After initial optimism following an apparent climbdown on the ‘Legislative and Regulatory Reform Bill’. The ‘Save Parliament‘ group have been discussing our response to the amended bill.
The response has been published today
After pushing the Legislative and Regulatory Reform Bill through the Committee Stage without changes in March, the government conceded that this was a very important bill. They made significant changes, and allowed two days for debate. This was still not enough time to air all the objections.
After our initial optimism, we have gone over it carefully, and decided that it’s not much better than before. For example, the Bill still allows the government to rewrite any law, provided they can claim that at least one of the things they are doing will ‘remove a burden’. It would still be possible for jury service or Habeus Corpus to be removed by order. Many of our complaints still haven’t been dealt with.
The report goes into some detail as to what the next stages are likely to be. As part of this the report encourages us to examine how our own MP did.
There is no way this Bill will get through the House of Lords in its present state, since it appears that members of the upper chamber tend to read what’s before them, and take as much time as they like. The Lords will make changes to this Bill. This Bill will return to the Commons. The MPs will be asked to revert these changes by voting.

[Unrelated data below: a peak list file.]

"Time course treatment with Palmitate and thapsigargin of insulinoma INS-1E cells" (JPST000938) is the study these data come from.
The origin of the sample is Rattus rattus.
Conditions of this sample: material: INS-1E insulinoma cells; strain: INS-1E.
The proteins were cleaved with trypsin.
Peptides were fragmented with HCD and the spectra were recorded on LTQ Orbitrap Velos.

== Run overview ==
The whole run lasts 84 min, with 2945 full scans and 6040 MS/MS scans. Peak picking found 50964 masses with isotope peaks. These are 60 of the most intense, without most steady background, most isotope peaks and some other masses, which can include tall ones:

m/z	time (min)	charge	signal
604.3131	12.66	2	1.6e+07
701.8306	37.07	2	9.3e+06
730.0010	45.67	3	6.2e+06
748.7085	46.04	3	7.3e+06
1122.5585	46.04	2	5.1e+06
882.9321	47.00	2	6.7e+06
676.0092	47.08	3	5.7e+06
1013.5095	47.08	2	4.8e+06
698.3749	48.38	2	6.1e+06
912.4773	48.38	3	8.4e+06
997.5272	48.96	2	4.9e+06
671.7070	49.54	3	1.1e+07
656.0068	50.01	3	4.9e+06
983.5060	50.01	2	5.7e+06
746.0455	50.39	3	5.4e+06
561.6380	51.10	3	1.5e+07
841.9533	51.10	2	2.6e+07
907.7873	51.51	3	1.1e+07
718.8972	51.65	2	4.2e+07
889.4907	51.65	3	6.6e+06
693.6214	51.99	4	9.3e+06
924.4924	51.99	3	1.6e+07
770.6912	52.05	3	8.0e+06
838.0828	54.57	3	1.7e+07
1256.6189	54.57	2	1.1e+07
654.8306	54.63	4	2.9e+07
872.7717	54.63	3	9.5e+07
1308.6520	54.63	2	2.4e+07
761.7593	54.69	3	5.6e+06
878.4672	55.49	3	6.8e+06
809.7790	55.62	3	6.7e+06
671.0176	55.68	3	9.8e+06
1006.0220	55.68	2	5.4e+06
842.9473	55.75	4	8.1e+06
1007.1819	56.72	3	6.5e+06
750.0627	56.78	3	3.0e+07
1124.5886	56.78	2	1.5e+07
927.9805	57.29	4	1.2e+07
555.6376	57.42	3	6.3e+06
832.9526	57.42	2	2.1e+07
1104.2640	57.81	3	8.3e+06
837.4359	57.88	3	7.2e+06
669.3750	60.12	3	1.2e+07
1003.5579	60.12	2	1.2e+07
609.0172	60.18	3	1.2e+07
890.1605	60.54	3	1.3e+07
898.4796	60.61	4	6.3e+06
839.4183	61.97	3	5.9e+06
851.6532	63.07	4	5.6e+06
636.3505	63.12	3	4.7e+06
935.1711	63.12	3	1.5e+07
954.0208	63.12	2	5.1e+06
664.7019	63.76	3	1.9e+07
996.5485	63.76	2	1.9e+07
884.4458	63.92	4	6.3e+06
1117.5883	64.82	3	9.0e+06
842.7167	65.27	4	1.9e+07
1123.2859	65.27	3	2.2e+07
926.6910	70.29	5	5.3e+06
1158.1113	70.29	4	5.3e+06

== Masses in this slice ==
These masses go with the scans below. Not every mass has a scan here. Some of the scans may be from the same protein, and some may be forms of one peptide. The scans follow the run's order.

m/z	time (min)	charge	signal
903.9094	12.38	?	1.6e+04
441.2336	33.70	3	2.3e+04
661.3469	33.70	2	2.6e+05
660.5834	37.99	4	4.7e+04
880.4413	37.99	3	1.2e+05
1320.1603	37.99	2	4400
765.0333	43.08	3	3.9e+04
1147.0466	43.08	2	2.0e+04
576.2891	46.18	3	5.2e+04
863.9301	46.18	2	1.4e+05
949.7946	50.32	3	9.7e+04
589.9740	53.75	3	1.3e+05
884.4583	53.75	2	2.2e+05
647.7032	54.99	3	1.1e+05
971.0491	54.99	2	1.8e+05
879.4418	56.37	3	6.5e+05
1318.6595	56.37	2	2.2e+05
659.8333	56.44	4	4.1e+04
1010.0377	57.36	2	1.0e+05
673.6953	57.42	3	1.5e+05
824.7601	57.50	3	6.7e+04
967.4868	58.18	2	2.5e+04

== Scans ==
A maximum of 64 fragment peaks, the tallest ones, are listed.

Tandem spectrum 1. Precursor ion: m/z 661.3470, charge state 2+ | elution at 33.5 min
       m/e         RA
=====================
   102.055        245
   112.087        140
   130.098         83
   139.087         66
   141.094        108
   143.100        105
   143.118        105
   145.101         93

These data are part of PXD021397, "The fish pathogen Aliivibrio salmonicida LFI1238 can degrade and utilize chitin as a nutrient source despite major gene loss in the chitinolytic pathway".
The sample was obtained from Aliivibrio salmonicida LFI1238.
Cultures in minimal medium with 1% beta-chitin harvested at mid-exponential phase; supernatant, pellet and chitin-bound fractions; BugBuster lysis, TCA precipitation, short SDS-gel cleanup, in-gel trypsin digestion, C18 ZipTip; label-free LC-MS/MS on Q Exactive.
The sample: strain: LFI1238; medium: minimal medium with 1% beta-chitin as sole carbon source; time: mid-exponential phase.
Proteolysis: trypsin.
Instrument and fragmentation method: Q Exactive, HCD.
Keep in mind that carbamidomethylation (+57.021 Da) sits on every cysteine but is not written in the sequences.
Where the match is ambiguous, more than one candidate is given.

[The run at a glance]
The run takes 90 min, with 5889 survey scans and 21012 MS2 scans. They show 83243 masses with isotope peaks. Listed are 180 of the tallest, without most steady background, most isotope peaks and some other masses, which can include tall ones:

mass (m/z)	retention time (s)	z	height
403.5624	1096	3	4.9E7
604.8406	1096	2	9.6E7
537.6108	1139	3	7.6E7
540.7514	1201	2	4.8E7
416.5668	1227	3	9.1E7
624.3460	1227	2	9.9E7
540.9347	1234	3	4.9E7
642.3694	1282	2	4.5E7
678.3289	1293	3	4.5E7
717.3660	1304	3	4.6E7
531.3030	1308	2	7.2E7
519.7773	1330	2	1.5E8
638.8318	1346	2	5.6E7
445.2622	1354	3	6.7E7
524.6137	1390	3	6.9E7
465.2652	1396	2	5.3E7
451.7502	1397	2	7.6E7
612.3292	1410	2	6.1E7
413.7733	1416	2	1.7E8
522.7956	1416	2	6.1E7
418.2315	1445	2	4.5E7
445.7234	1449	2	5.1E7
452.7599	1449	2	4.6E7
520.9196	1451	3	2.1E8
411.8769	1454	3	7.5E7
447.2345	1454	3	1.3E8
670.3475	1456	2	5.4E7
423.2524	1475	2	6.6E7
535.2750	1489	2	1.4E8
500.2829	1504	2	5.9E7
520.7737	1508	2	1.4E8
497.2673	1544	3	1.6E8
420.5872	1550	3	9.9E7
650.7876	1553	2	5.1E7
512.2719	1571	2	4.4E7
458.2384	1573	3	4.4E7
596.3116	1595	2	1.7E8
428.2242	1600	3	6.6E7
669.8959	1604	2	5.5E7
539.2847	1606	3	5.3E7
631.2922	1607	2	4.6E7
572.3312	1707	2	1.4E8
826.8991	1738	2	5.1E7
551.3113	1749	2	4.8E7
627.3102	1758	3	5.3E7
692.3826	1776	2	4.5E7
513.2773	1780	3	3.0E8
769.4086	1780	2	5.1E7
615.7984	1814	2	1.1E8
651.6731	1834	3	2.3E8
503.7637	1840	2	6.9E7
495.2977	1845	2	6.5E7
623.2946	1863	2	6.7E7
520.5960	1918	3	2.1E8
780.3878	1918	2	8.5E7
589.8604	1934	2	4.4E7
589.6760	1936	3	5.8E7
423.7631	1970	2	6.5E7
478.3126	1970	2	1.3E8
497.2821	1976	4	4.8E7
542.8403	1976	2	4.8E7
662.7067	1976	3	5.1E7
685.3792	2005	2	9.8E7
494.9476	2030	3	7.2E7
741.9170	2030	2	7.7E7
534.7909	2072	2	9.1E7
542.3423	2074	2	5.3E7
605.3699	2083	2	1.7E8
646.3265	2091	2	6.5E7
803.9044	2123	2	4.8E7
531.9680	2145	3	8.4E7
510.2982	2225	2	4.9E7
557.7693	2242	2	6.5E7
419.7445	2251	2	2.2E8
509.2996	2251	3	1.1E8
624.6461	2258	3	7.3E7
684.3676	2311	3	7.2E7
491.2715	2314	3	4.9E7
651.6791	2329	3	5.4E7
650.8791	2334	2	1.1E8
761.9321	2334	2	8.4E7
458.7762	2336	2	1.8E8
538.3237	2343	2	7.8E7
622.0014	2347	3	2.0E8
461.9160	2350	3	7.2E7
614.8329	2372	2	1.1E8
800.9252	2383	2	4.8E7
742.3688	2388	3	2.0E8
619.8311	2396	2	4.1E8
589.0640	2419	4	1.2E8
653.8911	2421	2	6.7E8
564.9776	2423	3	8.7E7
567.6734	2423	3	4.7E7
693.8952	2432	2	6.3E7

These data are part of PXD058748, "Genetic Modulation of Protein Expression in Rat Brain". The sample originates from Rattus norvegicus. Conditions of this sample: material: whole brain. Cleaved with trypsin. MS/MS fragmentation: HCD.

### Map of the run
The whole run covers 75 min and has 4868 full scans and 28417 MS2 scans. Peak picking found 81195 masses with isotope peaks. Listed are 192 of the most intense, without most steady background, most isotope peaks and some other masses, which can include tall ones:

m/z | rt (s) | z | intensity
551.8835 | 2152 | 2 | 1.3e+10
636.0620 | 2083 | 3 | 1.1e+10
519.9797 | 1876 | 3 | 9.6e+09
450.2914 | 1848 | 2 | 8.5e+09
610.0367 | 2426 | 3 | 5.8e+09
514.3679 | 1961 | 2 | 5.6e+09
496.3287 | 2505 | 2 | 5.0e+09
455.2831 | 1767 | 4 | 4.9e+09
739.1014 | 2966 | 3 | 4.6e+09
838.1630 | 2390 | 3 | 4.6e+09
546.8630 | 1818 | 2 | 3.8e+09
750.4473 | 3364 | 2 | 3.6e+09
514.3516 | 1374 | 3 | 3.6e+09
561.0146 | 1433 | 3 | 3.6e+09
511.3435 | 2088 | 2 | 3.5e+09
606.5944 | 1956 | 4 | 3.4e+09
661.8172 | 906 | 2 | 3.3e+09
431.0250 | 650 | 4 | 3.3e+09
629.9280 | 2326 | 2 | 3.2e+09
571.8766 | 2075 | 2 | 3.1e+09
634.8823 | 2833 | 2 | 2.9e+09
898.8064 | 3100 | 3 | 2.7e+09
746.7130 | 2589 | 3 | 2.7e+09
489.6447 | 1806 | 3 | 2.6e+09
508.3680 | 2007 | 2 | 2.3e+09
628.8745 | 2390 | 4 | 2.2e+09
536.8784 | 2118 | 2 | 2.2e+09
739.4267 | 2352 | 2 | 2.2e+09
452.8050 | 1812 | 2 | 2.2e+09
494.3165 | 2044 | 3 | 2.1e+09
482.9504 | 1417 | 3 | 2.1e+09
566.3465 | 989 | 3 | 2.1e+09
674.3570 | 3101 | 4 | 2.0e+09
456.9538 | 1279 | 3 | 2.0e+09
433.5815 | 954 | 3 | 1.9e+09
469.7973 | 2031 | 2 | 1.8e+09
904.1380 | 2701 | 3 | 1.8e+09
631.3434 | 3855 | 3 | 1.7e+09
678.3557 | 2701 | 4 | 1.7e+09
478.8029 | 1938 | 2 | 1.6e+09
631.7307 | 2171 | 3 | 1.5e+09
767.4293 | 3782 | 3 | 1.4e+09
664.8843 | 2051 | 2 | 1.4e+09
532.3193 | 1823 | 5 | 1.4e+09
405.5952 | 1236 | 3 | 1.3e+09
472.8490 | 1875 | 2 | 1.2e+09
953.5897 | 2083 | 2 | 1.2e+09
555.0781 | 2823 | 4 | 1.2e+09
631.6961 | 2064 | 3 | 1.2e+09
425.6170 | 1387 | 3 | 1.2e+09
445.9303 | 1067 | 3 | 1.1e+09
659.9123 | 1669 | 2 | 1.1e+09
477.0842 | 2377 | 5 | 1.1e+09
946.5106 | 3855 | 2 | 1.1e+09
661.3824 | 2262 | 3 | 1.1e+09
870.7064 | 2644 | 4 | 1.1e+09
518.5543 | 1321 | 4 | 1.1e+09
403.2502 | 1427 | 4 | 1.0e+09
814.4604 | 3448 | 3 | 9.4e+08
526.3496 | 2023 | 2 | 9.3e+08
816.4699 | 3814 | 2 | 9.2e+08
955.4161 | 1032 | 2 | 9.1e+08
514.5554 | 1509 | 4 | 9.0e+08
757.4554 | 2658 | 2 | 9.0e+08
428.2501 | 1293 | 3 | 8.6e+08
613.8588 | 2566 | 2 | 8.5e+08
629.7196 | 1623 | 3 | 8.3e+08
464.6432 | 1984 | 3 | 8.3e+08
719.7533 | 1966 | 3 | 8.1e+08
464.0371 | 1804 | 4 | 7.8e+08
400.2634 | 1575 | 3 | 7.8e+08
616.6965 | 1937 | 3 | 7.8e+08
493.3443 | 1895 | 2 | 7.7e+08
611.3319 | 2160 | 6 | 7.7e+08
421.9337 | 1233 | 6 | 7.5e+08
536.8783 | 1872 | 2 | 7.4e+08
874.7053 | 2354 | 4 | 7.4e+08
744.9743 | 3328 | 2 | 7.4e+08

The changes are likely to be similar to what had been proposed and rejected during this two day debate of the Bill. Your MP may have voted for or against those changes. We have a list of the votes that were made by MPs on the Bill so far, and the direction they would have voted had they wished to save Parliamentary scrutiny.
To see how your MP voted, you can go to the report stage page of the Save Parliament website and enter your postcode. My MP, Michael Gove, got near 100%, so he’ll get a ‘pat on the back” letter.
The interesting ones to consider are Division 232, where your MP could have voted against the requirement that ministers act “reasonably”; Division 234, where your MP could have voted against the requirement that ministers had to implement law commission reports “without changes”, so they couldn’t cherry-pick them; Division 238, mentioned above; and Division 240, where your MP could have voted against giving the committee overseeing an order complete freedom to reject it.
Of course, being a Tory I’d expect him to oppose the government, the real interest comes if you’re in a Labour held seat. I’d be interested to hear of any replies received from Labour MPs (especially Labour MPs that vote as SaveParliament would wish!)
A forum has been created on the save parliament site for discussion (you could also comment directly on murky.org)